Meet Ras Miracle: the Up & Coming Reggae Maestro in Ghana
Early life and career
Ras Miracle (né Francis Damson) was born in Accra, Ghana on February 4th, 1976 to Emmanuel Kwamina Dampson and Auntie Esi. Emmanuel Kwamina Dampson is a Fante born from Winneba in the Central region. At the young age of 10, he developed an intense interest for music.
Ras Miracle developed his love of music while at Community 8 No. 3 Primary and Junior High School. At the age of 17, his parents began to recognize their son’s talent and ambition and gave him the necessary support to explore his musical career. Growing up, Ras Miracle conducted rehearsals behind his parents house every evening, primarily practicing his vocals as he didn’t yet play any instruments. Ras Miracle’s mother (Auntie Esi) played an important part in developing her son’s vocal harmonies, but more importantly, she began teaching him how to instrument—thereby creating the bedrock that would later allow Ras Miracle to construct some of the biggest-selling reggae songs in the history of Ghana
Ras Miracle 2010–2015:
In May 2010, Ras Miracle recorded his first song, “African Woman,” which preaches against the killing and defiling of women in Africa. This song took over the airwaves for a couple of months.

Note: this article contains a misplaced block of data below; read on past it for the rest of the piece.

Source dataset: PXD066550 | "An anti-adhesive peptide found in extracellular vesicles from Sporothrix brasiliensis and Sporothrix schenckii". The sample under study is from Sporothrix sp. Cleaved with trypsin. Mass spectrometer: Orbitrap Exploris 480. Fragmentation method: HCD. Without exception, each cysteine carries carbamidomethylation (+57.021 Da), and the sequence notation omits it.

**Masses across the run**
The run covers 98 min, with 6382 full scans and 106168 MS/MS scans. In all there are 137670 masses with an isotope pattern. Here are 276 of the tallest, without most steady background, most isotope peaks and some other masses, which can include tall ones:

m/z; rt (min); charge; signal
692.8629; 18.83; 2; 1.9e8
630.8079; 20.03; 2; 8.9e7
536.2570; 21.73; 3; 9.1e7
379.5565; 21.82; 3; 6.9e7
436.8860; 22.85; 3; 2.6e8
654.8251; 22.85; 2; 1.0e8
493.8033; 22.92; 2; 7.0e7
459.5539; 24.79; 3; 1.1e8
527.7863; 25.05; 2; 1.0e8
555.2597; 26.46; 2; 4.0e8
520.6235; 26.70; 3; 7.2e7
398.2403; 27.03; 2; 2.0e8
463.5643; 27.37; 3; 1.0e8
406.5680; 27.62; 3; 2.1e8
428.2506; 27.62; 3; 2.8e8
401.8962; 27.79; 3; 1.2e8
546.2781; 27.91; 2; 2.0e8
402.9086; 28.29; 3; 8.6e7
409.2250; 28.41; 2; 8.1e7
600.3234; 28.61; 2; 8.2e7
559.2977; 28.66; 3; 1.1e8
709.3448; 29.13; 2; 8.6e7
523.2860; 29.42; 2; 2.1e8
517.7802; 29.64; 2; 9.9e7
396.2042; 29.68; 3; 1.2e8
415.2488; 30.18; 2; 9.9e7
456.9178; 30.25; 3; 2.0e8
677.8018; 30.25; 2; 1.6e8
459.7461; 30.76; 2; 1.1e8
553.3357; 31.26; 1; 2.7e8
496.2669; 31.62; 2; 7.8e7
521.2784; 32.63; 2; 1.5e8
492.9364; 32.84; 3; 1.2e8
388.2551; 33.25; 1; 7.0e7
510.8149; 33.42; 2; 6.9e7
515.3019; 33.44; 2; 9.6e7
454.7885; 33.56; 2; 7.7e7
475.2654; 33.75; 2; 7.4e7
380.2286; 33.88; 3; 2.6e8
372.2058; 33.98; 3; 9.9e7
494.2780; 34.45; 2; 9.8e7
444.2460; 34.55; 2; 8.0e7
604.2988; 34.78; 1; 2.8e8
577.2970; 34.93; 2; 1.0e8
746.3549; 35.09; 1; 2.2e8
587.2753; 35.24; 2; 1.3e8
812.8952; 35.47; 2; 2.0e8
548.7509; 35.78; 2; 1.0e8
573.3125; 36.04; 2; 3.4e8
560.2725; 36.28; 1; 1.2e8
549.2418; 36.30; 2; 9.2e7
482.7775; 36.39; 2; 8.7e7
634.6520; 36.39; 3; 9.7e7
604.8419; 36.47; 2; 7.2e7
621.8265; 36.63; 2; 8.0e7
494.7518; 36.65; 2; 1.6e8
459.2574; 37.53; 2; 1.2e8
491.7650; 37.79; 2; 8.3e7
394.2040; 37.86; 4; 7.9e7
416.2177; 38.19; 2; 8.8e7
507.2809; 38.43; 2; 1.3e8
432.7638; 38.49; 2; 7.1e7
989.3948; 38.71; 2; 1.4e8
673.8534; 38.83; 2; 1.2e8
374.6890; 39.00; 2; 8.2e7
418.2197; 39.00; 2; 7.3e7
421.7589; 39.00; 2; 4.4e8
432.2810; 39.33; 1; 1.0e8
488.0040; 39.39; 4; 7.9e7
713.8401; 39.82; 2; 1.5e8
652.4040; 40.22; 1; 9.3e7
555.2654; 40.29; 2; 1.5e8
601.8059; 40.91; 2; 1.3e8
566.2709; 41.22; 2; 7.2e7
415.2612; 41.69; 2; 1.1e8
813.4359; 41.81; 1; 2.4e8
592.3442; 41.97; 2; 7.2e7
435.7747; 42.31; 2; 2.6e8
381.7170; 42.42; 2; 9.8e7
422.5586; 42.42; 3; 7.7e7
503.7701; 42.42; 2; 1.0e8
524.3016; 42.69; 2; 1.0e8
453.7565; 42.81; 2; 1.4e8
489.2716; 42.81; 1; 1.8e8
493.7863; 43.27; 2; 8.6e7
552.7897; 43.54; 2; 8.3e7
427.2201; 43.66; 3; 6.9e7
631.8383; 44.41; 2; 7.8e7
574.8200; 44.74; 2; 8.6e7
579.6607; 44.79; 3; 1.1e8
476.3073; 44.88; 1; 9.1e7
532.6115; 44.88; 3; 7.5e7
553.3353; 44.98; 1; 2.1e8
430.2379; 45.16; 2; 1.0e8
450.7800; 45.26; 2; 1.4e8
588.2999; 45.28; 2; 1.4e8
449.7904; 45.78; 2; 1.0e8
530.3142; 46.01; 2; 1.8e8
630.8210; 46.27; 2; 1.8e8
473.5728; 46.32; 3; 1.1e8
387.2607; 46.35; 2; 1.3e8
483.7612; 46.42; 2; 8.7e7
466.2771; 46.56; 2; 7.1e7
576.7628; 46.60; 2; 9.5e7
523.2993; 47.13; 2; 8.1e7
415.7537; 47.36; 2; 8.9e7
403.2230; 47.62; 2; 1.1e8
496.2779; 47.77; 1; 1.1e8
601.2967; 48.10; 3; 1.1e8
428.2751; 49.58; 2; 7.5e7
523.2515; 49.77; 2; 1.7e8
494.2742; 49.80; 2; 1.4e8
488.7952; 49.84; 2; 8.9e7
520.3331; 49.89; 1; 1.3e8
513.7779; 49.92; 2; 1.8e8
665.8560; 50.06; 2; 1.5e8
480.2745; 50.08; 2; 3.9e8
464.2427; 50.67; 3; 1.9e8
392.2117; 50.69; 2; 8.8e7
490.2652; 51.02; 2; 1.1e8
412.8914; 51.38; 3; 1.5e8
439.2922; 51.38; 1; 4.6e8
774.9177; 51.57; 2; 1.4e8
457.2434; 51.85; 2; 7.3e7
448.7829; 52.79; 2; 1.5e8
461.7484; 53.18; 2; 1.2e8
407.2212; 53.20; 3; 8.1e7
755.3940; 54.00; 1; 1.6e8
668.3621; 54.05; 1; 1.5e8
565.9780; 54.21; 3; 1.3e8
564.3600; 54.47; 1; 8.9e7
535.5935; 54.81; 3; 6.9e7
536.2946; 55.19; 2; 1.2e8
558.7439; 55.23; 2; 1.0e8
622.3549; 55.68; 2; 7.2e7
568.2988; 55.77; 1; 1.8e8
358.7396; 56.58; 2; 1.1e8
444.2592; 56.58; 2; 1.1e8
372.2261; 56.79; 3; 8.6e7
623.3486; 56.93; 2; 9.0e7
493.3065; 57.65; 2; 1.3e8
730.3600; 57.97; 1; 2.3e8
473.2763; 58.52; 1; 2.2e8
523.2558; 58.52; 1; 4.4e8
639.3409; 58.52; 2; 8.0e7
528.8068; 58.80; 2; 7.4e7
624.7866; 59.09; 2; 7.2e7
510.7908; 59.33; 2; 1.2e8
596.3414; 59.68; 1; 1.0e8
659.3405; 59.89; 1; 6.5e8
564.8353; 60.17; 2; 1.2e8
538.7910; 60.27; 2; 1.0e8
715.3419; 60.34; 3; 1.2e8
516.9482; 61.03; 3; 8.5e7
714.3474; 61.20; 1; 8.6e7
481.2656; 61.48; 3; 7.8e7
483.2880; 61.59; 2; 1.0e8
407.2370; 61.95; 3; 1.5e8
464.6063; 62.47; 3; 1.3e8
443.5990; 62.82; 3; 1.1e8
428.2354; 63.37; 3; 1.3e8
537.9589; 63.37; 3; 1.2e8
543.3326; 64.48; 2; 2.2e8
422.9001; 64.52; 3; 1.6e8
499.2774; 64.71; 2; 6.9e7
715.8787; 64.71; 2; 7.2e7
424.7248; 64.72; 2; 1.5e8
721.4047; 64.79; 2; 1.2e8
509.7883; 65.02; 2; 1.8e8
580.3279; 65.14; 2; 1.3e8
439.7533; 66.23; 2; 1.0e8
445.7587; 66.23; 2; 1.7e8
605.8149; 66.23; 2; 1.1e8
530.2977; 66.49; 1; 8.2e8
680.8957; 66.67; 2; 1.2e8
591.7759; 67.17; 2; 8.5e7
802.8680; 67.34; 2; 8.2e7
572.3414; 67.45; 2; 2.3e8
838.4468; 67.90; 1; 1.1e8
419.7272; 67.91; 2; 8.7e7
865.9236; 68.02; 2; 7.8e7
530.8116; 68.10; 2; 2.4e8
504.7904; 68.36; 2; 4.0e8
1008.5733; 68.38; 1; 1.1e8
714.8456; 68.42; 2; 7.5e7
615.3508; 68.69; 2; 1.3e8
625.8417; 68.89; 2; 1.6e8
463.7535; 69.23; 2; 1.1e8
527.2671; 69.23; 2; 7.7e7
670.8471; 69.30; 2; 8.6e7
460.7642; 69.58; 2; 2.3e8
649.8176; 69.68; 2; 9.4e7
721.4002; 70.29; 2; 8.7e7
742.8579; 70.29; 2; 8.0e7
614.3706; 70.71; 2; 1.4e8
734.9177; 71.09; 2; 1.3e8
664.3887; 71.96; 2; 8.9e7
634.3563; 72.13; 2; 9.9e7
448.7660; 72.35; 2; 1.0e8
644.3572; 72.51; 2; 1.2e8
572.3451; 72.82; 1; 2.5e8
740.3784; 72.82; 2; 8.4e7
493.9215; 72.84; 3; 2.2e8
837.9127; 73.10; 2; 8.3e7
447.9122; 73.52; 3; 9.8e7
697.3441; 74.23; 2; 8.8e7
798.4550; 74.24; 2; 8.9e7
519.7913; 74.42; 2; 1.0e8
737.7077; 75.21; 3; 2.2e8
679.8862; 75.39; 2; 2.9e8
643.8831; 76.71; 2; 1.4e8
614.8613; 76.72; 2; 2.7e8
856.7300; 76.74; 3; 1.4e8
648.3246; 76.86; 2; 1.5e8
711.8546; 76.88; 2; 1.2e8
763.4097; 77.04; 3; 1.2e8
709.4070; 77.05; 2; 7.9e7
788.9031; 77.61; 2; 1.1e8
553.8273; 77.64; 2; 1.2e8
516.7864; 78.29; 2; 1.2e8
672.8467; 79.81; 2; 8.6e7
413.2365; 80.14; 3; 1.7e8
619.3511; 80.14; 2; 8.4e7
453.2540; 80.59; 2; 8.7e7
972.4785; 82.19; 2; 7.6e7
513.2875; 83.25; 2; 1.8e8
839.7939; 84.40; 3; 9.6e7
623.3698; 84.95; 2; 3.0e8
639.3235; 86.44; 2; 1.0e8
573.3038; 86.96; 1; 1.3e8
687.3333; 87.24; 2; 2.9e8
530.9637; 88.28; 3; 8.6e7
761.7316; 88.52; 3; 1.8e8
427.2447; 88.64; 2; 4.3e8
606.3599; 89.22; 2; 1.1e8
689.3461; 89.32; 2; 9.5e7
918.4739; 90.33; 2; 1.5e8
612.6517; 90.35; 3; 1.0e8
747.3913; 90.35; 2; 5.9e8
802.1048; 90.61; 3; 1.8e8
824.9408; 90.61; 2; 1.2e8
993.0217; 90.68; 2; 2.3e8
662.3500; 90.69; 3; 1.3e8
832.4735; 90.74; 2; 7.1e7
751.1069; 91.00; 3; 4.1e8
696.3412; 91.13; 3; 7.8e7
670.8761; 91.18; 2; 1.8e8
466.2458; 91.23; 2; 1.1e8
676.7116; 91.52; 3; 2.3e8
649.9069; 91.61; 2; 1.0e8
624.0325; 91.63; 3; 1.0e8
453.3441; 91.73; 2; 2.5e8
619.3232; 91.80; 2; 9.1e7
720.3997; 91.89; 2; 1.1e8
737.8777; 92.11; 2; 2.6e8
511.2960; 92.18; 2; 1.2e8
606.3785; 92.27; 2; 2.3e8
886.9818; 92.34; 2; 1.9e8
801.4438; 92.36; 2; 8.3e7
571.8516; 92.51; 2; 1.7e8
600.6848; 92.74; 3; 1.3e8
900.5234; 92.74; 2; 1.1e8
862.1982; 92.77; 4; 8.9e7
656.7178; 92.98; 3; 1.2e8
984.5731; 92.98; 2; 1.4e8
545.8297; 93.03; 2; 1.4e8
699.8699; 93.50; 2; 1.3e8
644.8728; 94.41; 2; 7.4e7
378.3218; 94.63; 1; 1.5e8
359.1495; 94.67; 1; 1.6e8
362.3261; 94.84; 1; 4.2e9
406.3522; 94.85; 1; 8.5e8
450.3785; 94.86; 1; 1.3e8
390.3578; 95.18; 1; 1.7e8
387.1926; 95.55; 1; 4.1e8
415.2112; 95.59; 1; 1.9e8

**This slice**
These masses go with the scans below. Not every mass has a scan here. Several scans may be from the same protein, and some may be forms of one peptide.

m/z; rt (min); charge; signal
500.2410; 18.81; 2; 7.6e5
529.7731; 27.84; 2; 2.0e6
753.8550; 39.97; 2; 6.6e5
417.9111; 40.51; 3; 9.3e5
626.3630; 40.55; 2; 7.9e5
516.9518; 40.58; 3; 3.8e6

Following this hit, Ras Miracle came out with other songs such as “Better Africa” and “Rastafari” in 2012.
Ras Miracle was a member of the
Rastafari Movement for some years, and this culture was a key element in the development of reggae in Ghana. Though he was raised as a
Methodist, Ras Miracle became interested in Rastafarian beliefs in 2001, eventually becoming a convert. Ras Miracle became an ardent proponent of the movement, trying to move reggae music into the socially deprived areas of Ghana. He once gave the following response, which was typical, to a question put to him during an interview at Meridian 100.5 FM in Tema by Ebenezer Odeneho Kwasi Okyere (a.k.a Papacy): Interviewer: “Can you tell the people what it means being a Rastafarian?”
Ras Miracle: “I would say to the people, be still, and know that His Imperial Majesty, Emperor Haile Selassie of Ethiopia is the Almighty. Now, the Bible seh so, Babylon newspaper seh so, and I and I the children seh so. Yunno? So I don’t see how much more reveal our people want. Wha’ dem want? A white God, well God come black. True true.”
After a decade of releasing songs throughout WEst Africa and being a pioneer in the reggae movement within Ghana, Ras Miracle was dubbed The Reggae Ambassador in November 2013. Future hits include “Ghana Mbaa” (2014) and “Let Jah be Praise and Pretty Girl.” (2015) As can be heard through his music, he is a strong believer in the unity of African people across the diaspora.
He has two children, Zaphanath Paneah Miracle Dampson and Ivan Sumina Dampson, and is an avid fan of boxing.